I’ve had discussions about the prep time with a few people who have used the program. One mom told me that she thought it unnecessary to really try to understand the methodology before starting. She thinks it works fine if you just prepare and present lesson by lesson. She’s comfortable with picking it up as she goes. Another parent felt the opposite. She wanted a grasp of the “big picture” before she was comfortable starting to teach. I’m in the latter camp. I think this “teaching style” preference is something to consider if you are concerned about prep time. If you can work with it, learning as you go, then your up-front prep time drops considerably.
You can purchase the book bundle for each level with either one coil-bound, printed workbook or a PDF file of downloadable worksheets. The workbook is consumable and cannot be reproduced, but the PDF worksheets may be reproduced for your family. While the initial cost might seem a little high, keep in mind that the investment in the manipulatives is spread out over six years. In addition, if you plan to use the course for more than one child and purchase the version with downloadable worksheets, there will be no additional costs in the future for that same course.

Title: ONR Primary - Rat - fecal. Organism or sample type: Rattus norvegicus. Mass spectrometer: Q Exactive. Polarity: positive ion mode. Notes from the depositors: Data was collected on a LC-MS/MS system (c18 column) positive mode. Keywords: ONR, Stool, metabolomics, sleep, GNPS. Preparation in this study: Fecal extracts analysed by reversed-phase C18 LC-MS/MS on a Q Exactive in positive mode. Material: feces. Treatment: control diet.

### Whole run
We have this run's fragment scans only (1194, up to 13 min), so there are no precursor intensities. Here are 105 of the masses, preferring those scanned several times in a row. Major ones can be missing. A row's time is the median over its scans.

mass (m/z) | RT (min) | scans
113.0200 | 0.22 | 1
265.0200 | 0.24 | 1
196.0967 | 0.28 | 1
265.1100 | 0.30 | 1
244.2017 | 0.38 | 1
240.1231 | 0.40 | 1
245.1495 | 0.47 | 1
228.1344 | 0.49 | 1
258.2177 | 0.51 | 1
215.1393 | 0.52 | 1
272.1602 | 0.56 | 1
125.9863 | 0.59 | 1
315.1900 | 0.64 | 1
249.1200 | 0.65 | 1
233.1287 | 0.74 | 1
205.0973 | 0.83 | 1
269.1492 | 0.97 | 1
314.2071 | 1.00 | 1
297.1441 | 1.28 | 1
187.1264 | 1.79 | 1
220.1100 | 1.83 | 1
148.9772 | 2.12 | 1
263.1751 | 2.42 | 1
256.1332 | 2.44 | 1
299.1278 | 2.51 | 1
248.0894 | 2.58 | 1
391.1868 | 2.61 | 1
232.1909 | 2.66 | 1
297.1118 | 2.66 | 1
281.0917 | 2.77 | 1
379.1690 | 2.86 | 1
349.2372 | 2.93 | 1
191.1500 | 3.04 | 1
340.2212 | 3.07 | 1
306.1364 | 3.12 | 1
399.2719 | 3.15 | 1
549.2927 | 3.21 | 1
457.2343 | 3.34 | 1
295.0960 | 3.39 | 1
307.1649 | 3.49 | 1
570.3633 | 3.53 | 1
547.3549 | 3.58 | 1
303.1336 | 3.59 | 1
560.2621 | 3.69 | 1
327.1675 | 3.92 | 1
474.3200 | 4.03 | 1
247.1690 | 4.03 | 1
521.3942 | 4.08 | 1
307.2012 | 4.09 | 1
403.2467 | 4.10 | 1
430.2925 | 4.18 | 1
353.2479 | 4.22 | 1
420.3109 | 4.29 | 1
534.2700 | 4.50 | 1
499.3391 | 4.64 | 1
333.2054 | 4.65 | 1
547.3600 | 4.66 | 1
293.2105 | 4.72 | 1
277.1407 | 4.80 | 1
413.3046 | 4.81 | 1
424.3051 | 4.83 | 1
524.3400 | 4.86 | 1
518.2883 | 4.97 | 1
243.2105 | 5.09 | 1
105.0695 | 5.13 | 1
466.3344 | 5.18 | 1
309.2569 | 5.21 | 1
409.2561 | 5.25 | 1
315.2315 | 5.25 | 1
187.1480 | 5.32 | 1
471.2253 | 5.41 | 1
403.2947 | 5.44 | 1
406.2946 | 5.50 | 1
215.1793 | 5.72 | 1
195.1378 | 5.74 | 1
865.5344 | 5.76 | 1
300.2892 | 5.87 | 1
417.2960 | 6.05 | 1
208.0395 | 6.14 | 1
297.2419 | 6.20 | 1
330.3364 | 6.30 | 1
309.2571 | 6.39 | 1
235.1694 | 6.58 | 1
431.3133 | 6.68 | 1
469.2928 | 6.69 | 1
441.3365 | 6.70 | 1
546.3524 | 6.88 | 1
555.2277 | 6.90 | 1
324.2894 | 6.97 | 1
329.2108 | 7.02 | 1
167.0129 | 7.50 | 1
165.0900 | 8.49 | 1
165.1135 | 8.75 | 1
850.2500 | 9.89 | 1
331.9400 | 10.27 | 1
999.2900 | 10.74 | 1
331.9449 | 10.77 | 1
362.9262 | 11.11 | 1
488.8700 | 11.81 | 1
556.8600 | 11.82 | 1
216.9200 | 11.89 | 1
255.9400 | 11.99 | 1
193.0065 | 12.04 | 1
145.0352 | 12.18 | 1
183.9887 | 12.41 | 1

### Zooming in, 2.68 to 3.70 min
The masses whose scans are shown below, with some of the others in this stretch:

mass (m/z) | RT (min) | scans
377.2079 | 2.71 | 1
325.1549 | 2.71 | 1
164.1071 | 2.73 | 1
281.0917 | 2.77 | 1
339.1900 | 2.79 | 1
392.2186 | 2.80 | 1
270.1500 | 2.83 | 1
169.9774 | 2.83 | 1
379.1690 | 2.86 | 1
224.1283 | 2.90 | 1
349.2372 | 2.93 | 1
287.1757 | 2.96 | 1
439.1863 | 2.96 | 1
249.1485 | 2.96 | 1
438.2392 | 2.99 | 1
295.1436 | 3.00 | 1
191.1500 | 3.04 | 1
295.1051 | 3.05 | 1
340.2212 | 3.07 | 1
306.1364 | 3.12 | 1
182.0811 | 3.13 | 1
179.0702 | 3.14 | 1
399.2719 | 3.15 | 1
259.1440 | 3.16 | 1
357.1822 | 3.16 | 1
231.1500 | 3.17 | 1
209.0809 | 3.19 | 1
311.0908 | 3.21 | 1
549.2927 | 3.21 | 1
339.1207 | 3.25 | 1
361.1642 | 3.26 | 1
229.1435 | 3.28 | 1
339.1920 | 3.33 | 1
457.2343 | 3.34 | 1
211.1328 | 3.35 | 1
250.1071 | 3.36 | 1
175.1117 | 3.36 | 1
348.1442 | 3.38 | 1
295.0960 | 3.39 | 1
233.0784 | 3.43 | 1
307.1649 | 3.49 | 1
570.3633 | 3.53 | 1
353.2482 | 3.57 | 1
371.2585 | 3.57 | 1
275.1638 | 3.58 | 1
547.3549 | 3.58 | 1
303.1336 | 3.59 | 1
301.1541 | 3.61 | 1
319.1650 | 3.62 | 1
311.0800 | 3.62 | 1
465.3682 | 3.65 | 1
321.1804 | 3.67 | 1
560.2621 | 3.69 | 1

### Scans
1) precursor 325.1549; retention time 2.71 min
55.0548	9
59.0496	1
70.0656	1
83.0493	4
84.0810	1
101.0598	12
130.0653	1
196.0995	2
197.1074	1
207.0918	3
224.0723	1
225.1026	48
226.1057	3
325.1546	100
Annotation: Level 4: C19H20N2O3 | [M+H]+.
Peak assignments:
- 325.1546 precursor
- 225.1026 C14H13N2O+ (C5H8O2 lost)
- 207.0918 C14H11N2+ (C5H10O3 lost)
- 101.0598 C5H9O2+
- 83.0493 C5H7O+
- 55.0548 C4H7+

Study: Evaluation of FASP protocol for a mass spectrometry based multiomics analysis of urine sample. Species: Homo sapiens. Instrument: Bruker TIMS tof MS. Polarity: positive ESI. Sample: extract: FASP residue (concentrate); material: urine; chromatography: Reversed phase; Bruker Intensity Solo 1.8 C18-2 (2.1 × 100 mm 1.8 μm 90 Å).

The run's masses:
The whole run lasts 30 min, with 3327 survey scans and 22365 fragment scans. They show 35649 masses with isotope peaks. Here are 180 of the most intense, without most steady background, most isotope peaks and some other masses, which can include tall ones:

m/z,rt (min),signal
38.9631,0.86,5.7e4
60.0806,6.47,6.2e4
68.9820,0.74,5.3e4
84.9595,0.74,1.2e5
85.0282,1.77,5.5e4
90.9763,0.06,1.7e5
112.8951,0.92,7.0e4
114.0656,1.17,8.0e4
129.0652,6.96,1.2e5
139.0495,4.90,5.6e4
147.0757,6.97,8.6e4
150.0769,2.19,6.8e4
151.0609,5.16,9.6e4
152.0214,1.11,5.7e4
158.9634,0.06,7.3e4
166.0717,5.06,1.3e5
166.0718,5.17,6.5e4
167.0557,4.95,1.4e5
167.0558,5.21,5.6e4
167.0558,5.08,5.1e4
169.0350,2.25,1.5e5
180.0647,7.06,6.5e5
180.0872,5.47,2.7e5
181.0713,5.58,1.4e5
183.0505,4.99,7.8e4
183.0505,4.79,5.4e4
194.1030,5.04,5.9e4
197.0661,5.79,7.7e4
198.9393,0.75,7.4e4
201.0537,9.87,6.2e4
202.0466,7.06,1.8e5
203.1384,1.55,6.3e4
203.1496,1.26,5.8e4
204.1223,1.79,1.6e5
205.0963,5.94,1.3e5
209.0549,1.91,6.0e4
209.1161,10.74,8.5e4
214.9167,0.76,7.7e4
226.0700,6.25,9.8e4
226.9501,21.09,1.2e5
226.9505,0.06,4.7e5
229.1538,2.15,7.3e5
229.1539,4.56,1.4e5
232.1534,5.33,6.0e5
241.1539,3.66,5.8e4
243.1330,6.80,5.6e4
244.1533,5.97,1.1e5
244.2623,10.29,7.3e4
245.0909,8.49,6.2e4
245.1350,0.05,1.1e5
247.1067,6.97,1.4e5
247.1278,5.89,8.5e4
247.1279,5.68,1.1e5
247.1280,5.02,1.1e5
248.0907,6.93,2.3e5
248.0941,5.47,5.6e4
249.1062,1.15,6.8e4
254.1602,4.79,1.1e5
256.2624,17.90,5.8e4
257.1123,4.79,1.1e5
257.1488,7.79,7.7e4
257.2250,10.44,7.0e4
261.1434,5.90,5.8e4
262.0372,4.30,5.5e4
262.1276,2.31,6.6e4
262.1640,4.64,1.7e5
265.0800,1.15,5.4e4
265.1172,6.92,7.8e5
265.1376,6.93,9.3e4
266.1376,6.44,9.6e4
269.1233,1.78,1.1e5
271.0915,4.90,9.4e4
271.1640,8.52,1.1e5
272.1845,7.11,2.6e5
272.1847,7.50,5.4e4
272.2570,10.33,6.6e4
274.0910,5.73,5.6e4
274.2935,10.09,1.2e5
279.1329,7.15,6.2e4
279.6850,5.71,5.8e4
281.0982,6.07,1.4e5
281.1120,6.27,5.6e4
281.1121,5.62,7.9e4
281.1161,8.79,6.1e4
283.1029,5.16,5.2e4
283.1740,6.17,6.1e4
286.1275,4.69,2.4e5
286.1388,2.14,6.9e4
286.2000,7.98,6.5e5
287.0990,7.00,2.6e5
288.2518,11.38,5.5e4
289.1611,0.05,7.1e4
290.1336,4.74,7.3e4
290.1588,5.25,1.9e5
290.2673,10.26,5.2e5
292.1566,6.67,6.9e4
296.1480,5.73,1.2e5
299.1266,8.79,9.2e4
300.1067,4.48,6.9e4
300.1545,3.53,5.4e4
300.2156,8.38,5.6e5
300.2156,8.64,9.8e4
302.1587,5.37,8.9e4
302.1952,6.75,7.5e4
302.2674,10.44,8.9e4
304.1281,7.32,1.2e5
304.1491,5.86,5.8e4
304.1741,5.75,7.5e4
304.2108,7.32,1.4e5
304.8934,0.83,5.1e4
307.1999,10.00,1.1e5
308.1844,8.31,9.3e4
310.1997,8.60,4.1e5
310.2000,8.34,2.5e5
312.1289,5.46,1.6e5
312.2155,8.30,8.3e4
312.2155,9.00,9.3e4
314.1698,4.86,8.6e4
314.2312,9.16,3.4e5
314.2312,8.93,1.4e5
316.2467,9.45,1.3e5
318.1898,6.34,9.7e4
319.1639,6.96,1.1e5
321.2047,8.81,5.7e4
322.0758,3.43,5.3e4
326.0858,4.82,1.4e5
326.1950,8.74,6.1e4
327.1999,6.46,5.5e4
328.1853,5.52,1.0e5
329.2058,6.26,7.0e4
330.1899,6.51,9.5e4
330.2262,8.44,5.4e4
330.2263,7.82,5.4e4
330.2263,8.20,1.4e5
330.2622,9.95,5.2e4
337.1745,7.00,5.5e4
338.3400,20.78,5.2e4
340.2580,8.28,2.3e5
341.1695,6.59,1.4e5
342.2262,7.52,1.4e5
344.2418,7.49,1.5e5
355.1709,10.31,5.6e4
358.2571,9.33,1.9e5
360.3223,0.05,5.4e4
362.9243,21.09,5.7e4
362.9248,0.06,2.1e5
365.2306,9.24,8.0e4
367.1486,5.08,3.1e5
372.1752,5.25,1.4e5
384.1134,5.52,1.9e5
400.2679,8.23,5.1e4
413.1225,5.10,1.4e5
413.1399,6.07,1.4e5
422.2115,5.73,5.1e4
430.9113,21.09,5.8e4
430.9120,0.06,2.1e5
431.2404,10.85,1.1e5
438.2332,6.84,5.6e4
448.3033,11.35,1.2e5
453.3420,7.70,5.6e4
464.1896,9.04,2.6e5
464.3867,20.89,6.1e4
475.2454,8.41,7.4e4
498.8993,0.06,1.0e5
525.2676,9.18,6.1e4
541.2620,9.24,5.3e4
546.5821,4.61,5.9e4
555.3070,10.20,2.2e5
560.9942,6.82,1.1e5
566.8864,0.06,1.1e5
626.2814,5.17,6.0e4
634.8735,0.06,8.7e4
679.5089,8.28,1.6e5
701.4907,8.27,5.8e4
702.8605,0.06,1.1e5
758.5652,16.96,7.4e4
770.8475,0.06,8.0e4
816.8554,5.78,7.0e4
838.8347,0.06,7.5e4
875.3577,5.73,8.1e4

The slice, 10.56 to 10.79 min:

Levels A through F
One of the hallmarks of this program for Levels A through F is the AL Abacus, a specially designed abacus used throughout their program. This particular abacus highlights a key feature of the program: its technique of teaching children to visualize numbers rather than counting. Children learn to quickly spot groups of five and think in terms of "five plus." This same sort of visualization (called subitizing) is used in other ways throughout the program.